The ice shelves of the Antarctic Peninsula (AP) have shown a progressive decline over the last five decades, including the spectacular collapses of Larsen A Ice Shelf in 1995 and Larsen B in 2002. These collapses have accelerated the flow of ice inland, contributing significantly to sea-level rise, and have also freshened the Antarctic Bottom Water formed nearby. Larsen C Ice Shelf (LCIS), the largest on the peninsula, has progressively lowered since 1992, but the origin of this lowering remains controversial; it has been attributed to ocean melting, but most evidence has favoured enhanced firn (snowpack) compaction. By applying a novel method to the data from eight separate radar surveys of LCIS spanning a 15-year period, we show that the lowering is caused by both ice loss and firn air loss. The ice loss may be caused by unbalanced ocean melting, so oceanic changes have contributed to the wastage of LCIS in addition to the well-documented atmospheric warming in the region. If naively extrapolated in space and time, the air loss rate would deplete LCIS firn within 2-3 centuries, while the ice loss could cause LCIS to unground from Bawden Ice Rise within 2-4 centuries. Until we better understand the atmosphere and ocean forcing of the AP Ice Sheet, it will not be possible to project its future stability or determine the anthropogenic contribution to its decline.

  14. Impacts of warm water on Antarctic ice shelf stability through basal channel formation

    NASA Astrophysics Data System (ADS)

    Alley, Karen E.; Scambos, Ted A.; Siegfried, Matthew R.; Fricker, Helen Amanda

    2016-04-01

    Antarctica's ice shelves provide resistance to the flow of grounded ice towards the ocean. If this resistance is decreased as a result of ice shelf thinning or disintegration, acceleration of grounded ice can occur, increasing rates of sea-level rise. Loss of ice shelf mass is accelerating, especially in West Antarctica, where warm seawater is reaching ocean cavities beneath ice shelves. Here we use satellite imagery, airborne ice-penetrating radar and satellite laser altimetry spanning the period from 2002 to 2014 to map extensive basal channels in the ice shelves surrounding Antarctica. The highest density of basal channels is found in West Antarctic ice shelves. Within the channels, warm water flows northwards, eroding the ice shelf base and driving channel evolution on annual to decadal timescales. Our observations show that basal channels are associated with the development of new zones of crevassing, suggesting that these channels may cause ice fracture. We conclude that basal channels can form and grow quickly as a result of warm ocean water intrusion, and that they can structurally weaken ice shelves, potentially leading to rapid ice shelf loss in some areas.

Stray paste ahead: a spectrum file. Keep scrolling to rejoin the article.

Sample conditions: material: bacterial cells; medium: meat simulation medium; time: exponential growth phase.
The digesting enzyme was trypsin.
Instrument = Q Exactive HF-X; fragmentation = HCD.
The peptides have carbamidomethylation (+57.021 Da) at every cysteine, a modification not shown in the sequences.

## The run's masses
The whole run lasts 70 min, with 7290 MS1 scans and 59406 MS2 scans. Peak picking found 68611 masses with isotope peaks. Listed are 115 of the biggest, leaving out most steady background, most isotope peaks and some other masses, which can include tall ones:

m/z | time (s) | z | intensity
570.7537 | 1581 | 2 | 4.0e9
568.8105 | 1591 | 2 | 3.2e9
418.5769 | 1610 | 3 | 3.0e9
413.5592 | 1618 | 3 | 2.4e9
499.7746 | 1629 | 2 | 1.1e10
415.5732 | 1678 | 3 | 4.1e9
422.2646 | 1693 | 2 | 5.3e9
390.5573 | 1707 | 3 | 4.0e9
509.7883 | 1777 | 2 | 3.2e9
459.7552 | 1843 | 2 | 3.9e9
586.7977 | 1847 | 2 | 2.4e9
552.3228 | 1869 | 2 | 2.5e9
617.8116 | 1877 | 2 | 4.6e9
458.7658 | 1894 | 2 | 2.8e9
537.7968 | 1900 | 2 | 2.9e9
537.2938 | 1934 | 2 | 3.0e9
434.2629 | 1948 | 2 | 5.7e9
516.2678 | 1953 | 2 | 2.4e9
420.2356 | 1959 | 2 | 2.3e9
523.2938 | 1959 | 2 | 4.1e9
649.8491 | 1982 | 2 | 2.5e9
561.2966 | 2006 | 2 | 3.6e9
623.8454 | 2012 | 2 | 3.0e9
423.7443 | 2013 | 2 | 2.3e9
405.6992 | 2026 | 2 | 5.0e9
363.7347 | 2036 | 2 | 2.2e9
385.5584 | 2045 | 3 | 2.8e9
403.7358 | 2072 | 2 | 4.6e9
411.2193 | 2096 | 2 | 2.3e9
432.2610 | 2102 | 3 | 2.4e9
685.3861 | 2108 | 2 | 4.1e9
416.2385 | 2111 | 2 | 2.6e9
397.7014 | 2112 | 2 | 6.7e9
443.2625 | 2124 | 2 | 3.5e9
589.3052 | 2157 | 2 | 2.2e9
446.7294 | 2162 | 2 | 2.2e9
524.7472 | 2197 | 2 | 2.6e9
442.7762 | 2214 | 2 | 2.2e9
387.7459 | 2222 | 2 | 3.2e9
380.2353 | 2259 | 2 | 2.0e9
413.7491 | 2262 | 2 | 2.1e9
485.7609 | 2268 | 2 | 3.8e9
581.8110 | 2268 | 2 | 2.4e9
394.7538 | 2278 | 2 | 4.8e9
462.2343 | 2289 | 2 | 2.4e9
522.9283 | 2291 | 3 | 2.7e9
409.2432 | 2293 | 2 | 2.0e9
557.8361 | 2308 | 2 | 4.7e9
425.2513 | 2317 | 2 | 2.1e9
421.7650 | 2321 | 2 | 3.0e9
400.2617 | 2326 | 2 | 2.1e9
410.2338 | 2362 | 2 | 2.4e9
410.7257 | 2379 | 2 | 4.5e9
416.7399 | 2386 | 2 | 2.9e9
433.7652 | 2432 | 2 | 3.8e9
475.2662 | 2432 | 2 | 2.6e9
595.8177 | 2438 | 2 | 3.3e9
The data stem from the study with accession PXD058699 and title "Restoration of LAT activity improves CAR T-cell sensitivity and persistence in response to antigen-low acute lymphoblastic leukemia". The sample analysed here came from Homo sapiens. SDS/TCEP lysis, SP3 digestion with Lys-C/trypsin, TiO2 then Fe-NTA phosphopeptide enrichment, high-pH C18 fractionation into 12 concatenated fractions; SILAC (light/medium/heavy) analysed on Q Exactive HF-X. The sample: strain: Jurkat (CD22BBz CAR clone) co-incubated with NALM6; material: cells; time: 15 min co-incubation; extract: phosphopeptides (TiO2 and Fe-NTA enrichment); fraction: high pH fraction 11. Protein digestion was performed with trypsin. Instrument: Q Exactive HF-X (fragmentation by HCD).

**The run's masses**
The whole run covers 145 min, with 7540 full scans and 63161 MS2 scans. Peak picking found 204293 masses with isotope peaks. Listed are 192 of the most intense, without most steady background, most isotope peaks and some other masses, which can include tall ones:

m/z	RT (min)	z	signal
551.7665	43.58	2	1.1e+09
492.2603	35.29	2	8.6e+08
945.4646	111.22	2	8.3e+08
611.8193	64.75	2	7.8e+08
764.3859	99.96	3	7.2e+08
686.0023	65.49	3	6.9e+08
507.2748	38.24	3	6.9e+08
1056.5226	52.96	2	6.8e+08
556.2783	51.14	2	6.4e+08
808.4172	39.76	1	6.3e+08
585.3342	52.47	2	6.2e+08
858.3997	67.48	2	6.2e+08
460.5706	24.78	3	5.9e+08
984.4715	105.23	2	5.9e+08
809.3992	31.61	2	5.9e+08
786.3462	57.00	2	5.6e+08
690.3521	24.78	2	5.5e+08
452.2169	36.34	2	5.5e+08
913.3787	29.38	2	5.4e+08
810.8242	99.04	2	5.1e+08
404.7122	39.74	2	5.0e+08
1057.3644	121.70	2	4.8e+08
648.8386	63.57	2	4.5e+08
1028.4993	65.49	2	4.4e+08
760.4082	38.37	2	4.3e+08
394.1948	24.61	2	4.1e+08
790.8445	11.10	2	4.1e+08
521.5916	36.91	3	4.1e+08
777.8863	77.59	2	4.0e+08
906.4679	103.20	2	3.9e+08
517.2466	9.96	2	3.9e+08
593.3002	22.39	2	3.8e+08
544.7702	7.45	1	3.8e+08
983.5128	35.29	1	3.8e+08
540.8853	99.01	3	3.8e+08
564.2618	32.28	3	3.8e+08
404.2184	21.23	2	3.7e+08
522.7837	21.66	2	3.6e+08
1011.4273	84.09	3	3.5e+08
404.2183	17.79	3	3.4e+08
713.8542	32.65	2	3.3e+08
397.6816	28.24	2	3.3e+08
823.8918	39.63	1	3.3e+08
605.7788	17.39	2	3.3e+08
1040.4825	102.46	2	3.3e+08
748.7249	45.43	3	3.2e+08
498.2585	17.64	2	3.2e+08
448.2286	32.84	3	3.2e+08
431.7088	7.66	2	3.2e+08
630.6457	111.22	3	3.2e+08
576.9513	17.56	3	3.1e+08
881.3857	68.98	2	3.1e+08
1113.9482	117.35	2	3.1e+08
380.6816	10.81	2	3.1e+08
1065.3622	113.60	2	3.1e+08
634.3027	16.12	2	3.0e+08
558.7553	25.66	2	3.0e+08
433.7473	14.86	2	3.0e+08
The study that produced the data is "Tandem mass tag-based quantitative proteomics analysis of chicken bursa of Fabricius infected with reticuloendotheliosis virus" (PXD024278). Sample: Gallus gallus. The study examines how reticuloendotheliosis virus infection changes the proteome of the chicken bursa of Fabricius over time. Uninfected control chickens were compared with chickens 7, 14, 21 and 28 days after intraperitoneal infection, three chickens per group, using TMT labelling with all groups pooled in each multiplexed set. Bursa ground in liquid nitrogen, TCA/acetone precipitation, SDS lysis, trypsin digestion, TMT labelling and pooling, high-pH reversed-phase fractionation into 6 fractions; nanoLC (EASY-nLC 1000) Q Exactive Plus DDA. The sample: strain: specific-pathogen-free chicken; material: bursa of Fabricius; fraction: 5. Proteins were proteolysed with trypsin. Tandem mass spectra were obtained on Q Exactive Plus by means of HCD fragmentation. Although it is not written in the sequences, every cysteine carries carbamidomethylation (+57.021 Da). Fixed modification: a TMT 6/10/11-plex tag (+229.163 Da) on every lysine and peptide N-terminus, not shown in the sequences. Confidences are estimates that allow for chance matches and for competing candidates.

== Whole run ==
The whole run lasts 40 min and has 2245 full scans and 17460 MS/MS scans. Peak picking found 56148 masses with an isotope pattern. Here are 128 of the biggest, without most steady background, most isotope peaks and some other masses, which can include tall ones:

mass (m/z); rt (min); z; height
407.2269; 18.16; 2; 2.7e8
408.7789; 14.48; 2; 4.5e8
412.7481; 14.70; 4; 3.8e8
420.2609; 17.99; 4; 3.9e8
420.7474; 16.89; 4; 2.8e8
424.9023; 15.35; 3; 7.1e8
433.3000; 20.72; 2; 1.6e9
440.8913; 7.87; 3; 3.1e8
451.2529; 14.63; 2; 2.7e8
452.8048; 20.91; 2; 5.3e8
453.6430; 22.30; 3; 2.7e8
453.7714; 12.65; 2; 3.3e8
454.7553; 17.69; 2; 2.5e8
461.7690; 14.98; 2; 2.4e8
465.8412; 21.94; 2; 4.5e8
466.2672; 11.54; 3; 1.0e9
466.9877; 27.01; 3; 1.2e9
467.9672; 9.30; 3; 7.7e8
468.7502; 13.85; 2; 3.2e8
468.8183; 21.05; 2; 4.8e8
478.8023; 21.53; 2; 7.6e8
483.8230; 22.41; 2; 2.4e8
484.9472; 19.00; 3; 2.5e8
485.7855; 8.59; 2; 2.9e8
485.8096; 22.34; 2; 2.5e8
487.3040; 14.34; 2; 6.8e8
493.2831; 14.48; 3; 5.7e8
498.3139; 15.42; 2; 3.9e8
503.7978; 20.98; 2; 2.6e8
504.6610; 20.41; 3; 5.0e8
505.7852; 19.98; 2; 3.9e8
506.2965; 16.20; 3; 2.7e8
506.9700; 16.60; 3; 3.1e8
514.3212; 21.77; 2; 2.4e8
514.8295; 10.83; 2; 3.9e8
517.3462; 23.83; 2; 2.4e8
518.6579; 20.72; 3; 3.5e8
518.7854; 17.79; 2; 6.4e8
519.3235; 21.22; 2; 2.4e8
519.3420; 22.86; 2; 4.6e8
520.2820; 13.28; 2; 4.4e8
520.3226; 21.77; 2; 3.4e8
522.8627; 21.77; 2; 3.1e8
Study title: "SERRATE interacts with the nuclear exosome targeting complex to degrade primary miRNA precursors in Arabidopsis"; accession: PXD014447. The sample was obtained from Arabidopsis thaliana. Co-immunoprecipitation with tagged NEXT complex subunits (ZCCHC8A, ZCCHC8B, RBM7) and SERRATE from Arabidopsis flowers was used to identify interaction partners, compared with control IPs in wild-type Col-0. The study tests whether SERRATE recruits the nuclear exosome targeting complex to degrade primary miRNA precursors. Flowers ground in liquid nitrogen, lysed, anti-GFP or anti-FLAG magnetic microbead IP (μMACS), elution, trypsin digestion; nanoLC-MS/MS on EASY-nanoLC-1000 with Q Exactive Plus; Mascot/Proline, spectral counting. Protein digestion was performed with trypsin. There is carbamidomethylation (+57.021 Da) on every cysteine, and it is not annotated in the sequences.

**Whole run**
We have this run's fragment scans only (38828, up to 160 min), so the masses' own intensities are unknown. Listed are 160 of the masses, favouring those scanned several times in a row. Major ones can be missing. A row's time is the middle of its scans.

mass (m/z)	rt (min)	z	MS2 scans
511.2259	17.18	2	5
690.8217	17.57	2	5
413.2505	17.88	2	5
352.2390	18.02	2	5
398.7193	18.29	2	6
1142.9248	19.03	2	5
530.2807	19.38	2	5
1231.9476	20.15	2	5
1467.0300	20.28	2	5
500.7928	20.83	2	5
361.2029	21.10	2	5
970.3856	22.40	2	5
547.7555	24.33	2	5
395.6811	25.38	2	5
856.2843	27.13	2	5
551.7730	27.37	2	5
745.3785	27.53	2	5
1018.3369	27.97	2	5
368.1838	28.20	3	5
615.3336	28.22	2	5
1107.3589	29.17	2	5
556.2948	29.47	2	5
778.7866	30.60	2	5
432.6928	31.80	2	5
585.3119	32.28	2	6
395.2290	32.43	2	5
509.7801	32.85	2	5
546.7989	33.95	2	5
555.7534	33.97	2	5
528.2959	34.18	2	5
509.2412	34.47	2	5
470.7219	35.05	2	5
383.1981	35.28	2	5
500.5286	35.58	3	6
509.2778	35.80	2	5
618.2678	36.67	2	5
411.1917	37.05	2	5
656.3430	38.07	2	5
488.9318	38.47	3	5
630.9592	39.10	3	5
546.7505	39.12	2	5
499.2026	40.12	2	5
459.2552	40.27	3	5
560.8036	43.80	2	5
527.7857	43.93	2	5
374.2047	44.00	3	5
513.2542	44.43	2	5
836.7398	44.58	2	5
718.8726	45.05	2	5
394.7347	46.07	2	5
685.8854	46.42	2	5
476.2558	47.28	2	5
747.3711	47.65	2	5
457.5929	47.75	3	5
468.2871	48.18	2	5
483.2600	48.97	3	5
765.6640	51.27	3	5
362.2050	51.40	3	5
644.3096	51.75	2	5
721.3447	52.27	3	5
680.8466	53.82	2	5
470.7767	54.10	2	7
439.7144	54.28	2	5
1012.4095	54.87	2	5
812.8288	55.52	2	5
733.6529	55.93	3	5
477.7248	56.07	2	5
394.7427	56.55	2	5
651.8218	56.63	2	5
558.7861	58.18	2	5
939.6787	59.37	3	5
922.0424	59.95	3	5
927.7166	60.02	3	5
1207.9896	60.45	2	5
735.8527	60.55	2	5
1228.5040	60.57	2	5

15. Adaptive Mesh Refinement for High Accuracy Wall Loss Determination in Accelerating Cavity Design

    SciTech Connect

    Ge, L

    2004-06-14

    This paper presents the improvement in wall loss determination when adaptive mesh refinement (AMR) methods are used with the parallel finite element eigensolver Omega3P. We show that significant reduction in the number of degrees of freedom (DOFs) as well as a faster rate of convergence can be achieved as compared with results from uniform mesh refinement in determining cavity wall loss to a desired accuracy. Test cases for which measurements are available will be examined, and comparison with uniform refinement results will be discussed.

  16. Islands uncovered by melting polar ice

    NASA Astrophysics Data System (ADS)

    Kumar, Mohi

    Thawing glaciers north of Norway's Svalbard archipelago have revealed at least two unmapped and unclaimed islands, one roughly the size of a basketball court, according to a 20 August Reuters report. In addition, information released in August by the U.S. National Snow and Ice Data Center indicated that with one month left in the melting season, Arctic sea ice is already below the record minimum. "Reductions of snow and ice are happening at an alarming rate," said Norwegian Environment Minister Helen Bjoernoy. She suggested that these observations may indicate that the loss of sea ice is perhaps accelerating faster than predicted by the Intergovernmental Panel on Climate Change, which warned in February that summer sea ice could almost vanish by the end of this century.

  17. Spaceflight-induced Bone Loss: Is there a Risk for Accelerated Osteoporosis after Return?

    NASA Technical Reports Server (NTRS)